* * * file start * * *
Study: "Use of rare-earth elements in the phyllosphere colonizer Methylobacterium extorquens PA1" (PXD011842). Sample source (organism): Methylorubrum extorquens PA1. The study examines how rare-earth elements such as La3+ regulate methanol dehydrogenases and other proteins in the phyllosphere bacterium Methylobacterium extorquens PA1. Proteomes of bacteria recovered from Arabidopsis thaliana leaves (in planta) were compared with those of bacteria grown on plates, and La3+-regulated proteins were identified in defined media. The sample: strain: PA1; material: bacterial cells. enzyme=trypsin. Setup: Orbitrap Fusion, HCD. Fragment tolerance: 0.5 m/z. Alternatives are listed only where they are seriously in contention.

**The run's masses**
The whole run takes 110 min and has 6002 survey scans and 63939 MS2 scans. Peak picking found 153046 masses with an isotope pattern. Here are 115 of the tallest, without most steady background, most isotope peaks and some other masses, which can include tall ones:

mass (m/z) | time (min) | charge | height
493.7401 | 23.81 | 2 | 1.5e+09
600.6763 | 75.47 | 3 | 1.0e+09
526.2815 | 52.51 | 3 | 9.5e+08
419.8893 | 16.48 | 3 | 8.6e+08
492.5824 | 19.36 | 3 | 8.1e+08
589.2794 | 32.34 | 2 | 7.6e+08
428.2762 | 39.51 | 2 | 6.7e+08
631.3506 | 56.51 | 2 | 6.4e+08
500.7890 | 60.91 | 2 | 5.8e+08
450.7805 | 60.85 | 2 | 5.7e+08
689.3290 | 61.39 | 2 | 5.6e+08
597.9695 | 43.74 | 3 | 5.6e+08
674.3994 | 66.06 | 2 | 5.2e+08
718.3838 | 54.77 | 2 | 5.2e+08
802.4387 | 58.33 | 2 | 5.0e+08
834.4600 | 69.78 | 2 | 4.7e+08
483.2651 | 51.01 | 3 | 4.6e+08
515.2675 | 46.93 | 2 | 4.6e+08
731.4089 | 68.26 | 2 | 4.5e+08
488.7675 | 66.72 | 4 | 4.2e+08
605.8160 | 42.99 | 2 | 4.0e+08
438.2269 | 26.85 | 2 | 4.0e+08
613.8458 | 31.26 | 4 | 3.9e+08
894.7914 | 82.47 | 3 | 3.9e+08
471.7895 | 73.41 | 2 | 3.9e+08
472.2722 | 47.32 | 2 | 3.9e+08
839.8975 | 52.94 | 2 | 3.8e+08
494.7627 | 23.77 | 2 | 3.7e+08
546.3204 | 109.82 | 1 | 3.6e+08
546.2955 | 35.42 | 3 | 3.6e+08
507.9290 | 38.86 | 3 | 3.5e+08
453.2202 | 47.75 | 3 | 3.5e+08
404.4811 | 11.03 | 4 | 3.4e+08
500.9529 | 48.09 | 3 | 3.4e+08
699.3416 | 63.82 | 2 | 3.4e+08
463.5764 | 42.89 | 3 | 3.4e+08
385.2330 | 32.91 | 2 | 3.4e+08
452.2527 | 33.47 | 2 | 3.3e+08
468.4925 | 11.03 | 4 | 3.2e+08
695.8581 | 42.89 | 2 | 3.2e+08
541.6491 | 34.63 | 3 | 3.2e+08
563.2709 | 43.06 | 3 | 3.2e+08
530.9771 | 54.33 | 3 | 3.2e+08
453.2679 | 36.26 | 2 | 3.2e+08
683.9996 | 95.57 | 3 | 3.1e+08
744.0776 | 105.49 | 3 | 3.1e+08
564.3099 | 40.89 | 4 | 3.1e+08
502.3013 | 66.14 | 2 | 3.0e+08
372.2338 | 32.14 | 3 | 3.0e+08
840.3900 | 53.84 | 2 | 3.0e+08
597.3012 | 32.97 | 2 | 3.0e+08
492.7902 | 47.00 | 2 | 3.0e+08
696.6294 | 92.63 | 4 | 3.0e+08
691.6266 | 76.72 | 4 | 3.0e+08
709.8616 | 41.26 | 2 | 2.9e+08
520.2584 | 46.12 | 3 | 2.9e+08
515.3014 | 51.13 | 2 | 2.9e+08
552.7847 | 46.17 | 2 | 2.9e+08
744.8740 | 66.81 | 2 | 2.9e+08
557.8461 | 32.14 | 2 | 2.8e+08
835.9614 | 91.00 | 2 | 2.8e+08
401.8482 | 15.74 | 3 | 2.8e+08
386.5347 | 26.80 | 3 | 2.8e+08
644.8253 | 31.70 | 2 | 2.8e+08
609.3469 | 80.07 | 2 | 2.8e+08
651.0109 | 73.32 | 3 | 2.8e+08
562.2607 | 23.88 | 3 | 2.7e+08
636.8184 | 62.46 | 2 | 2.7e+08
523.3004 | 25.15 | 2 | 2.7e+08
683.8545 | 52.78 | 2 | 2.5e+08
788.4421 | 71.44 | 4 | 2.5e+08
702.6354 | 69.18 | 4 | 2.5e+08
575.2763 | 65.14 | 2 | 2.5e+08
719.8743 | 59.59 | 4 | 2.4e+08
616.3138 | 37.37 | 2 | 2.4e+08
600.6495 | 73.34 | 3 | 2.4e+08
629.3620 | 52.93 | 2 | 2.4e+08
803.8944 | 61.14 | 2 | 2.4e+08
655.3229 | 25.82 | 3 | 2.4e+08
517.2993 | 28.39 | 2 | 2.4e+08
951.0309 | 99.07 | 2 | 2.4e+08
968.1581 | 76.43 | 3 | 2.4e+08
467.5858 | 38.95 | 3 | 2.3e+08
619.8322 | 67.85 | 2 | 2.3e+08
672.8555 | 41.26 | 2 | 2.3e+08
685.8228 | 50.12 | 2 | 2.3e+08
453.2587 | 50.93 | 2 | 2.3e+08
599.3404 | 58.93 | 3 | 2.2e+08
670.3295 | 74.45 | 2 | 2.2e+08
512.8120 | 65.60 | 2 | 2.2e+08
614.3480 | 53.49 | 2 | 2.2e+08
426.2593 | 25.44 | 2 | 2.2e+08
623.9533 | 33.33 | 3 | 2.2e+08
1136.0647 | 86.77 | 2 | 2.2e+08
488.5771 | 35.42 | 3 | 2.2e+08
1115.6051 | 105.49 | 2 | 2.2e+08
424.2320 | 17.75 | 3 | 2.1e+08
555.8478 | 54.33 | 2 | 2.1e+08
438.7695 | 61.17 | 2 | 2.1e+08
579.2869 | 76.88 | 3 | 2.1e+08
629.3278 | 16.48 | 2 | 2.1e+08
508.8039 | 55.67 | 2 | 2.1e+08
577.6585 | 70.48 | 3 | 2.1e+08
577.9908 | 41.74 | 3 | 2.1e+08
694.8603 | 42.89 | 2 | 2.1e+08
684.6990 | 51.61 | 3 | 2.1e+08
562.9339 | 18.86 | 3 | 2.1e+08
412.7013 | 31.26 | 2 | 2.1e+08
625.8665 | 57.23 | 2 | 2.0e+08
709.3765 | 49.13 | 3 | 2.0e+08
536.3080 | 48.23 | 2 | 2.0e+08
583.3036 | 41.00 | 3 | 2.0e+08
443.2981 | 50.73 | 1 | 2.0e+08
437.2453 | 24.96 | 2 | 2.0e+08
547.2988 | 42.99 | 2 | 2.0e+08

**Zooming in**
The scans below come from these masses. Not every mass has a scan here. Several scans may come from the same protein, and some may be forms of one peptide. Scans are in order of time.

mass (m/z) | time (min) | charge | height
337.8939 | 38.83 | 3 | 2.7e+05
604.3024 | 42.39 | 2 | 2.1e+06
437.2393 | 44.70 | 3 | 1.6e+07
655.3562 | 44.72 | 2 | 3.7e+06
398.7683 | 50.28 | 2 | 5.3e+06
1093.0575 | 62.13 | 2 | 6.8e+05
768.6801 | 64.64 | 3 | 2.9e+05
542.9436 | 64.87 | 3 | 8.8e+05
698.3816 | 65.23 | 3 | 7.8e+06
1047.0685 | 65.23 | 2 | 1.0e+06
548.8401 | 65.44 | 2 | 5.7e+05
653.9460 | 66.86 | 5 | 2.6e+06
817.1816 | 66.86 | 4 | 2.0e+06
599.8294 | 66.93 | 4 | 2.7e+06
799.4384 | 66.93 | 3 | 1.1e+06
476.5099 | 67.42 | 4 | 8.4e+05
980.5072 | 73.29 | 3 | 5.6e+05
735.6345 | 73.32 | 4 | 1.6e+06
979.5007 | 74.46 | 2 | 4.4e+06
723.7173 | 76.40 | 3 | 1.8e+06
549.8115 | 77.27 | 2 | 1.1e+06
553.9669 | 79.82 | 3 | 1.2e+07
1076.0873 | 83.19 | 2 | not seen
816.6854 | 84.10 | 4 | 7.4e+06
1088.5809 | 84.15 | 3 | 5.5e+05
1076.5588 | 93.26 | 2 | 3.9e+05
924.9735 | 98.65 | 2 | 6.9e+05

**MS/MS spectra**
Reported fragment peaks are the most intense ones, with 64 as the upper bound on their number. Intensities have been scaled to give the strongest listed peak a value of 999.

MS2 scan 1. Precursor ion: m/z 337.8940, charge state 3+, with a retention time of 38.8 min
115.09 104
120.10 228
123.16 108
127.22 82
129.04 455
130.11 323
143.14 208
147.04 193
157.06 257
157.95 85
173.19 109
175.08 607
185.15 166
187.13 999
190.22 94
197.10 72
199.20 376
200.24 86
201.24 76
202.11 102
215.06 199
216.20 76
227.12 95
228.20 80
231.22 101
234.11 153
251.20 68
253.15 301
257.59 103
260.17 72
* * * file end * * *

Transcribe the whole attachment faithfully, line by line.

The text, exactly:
Study: "Use of rare-earth elements in the phyllosphere colonizer Methylobacterium extorquens PA1" (PXD011842). Sample source (organism): Methylorubrum extorquens PA1. The study examines how rare-earth elements such as La3+ regulate methanol dehydrogenases and other proteins in the phyllosphere bacterium Methylobacterium extorquens PA1. Proteomes of bacteria recovered from Arabidopsis thaliana leaves (in planta) were compared with those of bacteria grown on plates, and La3+-regulated proteins were identified in defined media. The sample: strain: PA1; material: bacterial cells. enzyme=trypsin. Setup: Orbitrap Fusion, HCD. Fragment tolerance: 0.5 m/z. Alternatives are listed only where they are seriously in contention.

**The run's masses**
The whole run takes 110 min and has 6002 survey scans and 63939 MS2 scans. Peak picking found 153046 masses with an isotope pattern. Here are 115 of the tallest, without most steady background, most isotope peaks and some other masses, which can include tall ones:

mass (m/z) | time (min) | charge | height
493.7401 | 23.81 | 2 | 1.5e+09
600.6763 | 75.47 | 3 | 1.0e+09
526.2815 | 52.51 | 3 | 9.5e+08
419.8893 | 16.48 | 3 | 8.6e+08
492.5824 | 19.36 | 3 | 8.1e+08
589.2794 | 32.34 | 2 | 7.6e+08
428.2762 | 39.51 | 2 | 6.7e+08
631.3506 | 56.51 | 2 | 6.4e+08
500.7890 | 60.91 | 2 | 5.8e+08
450.7805 | 60.85 | 2 | 5.7e+08
689.3290 | 61.39 | 2 | 5.6e+08
597.9695 | 43.74 | 3 | 5.6e+08
674.3994 | 66.06 | 2 | 5.2e+08
718.3838 | 54.77 | 2 | 5.2e+08
802.4387 | 58.33 | 2 | 5.0e+08
834.4600 | 69.78 | 2 | 4.7e+08
483.2651 | 51.01 | 3 | 4.6e+08
515.2675 | 46.93 | 2 | 4.6e+08
731.4089 | 68.26 | 2 | 4.5e+08
488.7675 | 66.72 | 4 | 4.2e+08
605.8160 | 42.99 | 2 | 4.0e+08
438.2269 | 26.85 | 2 | 4.0e+08
613.8458 | 31.26 | 4 | 3.9e+08
894.7914 | 82.47 | 3 | 3.9e+08
471.7895 | 73.41 | 2 | 3.9e+08
472.2722 | 47.32 | 2 | 3.9e+08
839.8975 | 52.94 | 2 | 3.8e+08
494.7627 | 23.77 | 2 | 3.7e+08
546.3204 | 109.82 | 1 | 3.6e+08
546.2955 | 35.42 | 3 | 3.6e+08
507.9290 | 38.86 | 3 | 3.5e+08
453.2202 | 47.75 | 3 | 3.5e+08
404.4811 | 11.03 | 4 | 3.4e+08
500.9529 | 48.09 | 3 | 3.4e+08
699.3416 | 63.82 | 2 | 3.4e+08
463.5764 | 42.89 | 3 | 3.4e+08
385.2330 | 32.91 | 2 | 3.4e+08
452.2527 | 33.47 | 2 | 3.3e+08
468.4925 | 11.03 | 4 | 3.2e+08
695.8581 | 42.89 | 2 | 3.2e+08
541.6491 | 34.63 | 3 | 3.2e+08
563.2709 | 43.06 | 3 | 3.2e+08
530.9771 | 54.33 | 3 | 3.2e+08
453.2679 | 36.26 | 2 | 3.2e+08
683.9996 | 95.57 | 3 | 3.1e+08
744.0776 | 105.49 | 3 | 3.1e+08
564.3099 | 40.89 | 4 | 3.1e+08
502.3013 | 66.14 | 2 | 3.0e+08
372.2338 | 32.14 | 3 | 3.0e+08
840.3900 | 53.84 | 2 | 3.0e+08
597.3012 | 32.97 | 2 | 3.0e+08
492.7902 | 47.00 | 2 | 3.0e+08
696.6294 | 92.63 | 4 | 3.0e+08
691.6266 | 76.72 | 4 | 3.0e+08
709.8616 | 41.26 | 2 | 2.9e+08
520.2584 | 46.12 | 3 | 2.9e+08
515.3014 | 51.13 | 2 | 2.9e+08
552.7847 | 46.17 | 2 | 2.9e+08
744.8740 | 66.81 | 2 | 2.9e+08
557.8461 | 32.14 | 2 | 2.8e+08
835.9614 | 91.00 | 2 | 2.8e+08
401.8482 | 15.74 | 3 | 2.8e+08
386.5347 | 26.80 | 3 | 2.8e+08
644.8253 | 31.70 | 2 | 2.8e+08
609.3469 | 80.07 | 2 | 2.8e+08
651.0109 | 73.32 | 3 | 2.8e+08
562.2607 | 23.88 | 3 | 2.7e+08
636.8184 | 62.46 | 2 | 2.7e+08
523.3004 | 25.15 | 2 | 2.7e+08
683.8545 | 52.78 | 2 | 2.5e+08
788.4421 | 71.44 | 4 | 2.5e+08
702.6354 | 69.18 | 4 | 2.5e+08
575.2763 | 65.14 | 2 | 2.5e+08
719.8743 | 59.59 | 4 | 2.4e+08
616.3138 | 37.37 | 2 | 2.4e+08
600.6495 | 73.34 | 3 | 2.4e+08
629.3620 | 52.93 | 2 | 2.4e+08
803.8944 | 61.14 | 2 | 2.4e+08
655.3229 | 25.82 | 3 | 2.4e+08
517.2993 | 28.39 | 2 | 2.4e+08
951.0309 | 99.07 | 2 | 2.4e+08
968.1581 | 76.43 | 3 | 2.4e+08
467.5858 | 38.95 | 3 | 2.3e+08
619.8322 | 67.85 | 2 | 2.3e+08
672.8555 | 41.26 | 2 | 2.3e+08
685.8228 | 50.12 | 2 | 2.3e+08
453.2587 | 50.93 | 2 | 2.3e+08
599.3404 | 58.93 | 3 | 2.2e+08
670.3295 | 74.45 | 2 | 2.2e+08
512.8120 | 65.60 | 2 | 2.2e+08
614.3480 | 53.49 | 2 | 2.2e+08
426.2593 | 25.44 | 2 | 2.2e+08
623.9533 | 33.33 | 3 | 2.2e+08
1136.0647 | 86.77 | 2 | 2.2e+08
488.5771 | 35.42 | 3 | 2.2e+08
1115.6051 | 105.49 | 2 | 2.2e+08
424.2320 | 17.75 | 3 | 2.1e+08
555.8478 | 54.33 | 2 | 2.1e+08
438.7695 | 61.17 | 2 | 2.1e+08
579.2869 | 76.88 | 3 | 2.1e+08
629.3278 | 16.48 | 2 | 2.1e+08
508.8039 | 55.67 | 2 | 2.1e+08
577.6585 | 70.48 | 3 | 2.1e+08
577.9908 | 41.74 | 3 | 2.1e+08
694.8603 | 42.89 | 2 | 2.1e+08
684.6990 | 51.61 | 3 | 2.1e+08
562.9339 | 18.86 | 3 | 2.1e+08
412.7013 | 31.26 | 2 | 2.1e+08
625.8665 | 57.23 | 2 | 2.0e+08
709.3765 | 49.13 | 3 | 2.0e+08
536.3080 | 48.23 | 2 | 2.0e+08
583.3036 | 41.00 | 3 | 2.0e+08
443.2981 | 50.73 | 1 | 2.0e+08
437.2453 | 24.96 | 2 | 2.0e+08
547.2988 | 42.99 | 2 | 2.0e+08

**Zooming in**
The scans below come from these masses. Not every mass has a scan here. Several scans may come from the same protein, and some may be forms of one peptide. Scans are in order of time.

mass (m/z) | time (min) | charge | height
337.8939 | 38.83 | 3 | 2.7e+05
604.3024 | 42.39 | 2 | 2.1e+06
437.2393 | 44.70 | 3 | 1.6e+07
655.3562 | 44.72 | 2 | 3.7e+06
398.7683 | 50.28 | 2 | 5.3e+06
1093.0575 | 62.13 | 2 | 6.8e+05
768.6801 | 64.64 | 3 | 2.9e+05
542.9436 | 64.87 | 3 | 8.8e+05
698.3816 | 65.23 | 3 | 7.8e+06
1047.0685 | 65.23 | 2 | 1.0e+06
548.8401 | 65.44 | 2 | 5.7e+05
653.9460 | 66.86 | 5 | 2.6e+06
817.1816 | 66.86 | 4 | 2.0e+06
599.8294 | 66.93 | 4 | 2.7e+06
799.4384 | 66.93 | 3 | 1.1e+06
476.5099 | 67.42 | 4 | 8.4e+05
980.5072 | 73.29 | 3 | 5.6e+05
735.6345 | 73.32 | 4 | 1.6e+06
979.5007 | 74.46 | 2 | 4.4e+06
723.7173 | 76.40 | 3 | 1.8e+06
549.8115 | 77.27 | 2 | 1.1e+06
553.9669 | 79.82 | 3 | 1.2e+07
1076.0873 | 83.19 | 2 | not seen
816.6854 | 84.10 | 4 | 7.4e+06
1088.5809 | 84.15 | 3 | 5.5e+05
1076.5588 | 93.26 | 2 | 3.9e+05
924.9735 | 98.65 | 2 | 6.9e+05

**MS/MS spectra**
Reported fragment peaks are the most intense ones, with 64 as the upper bound on their number. Intensities have been scaled to give the strongest listed peak a value of 999.

MS2 scan 1. Precursor ion: m/z 337.8940, charge state 3+, with a retention time of 38.8 min
115.09 104
120.10 228
123.16 108
127.22 82
129.04 455
130.11 323
143.14 208
147.04 193
157.06 257
157.95 85
173.19 109
175.08 607
185.15 166
187.13 999
190.22 94
197.10 72
199.20 376
200.24 86
201.24 76
202.11 102
215.06 199
216.20 76
227.12 95
228.20 80
231.22 101
234.11 153
251.20 68
253.15 301
257.59 103
260.17 72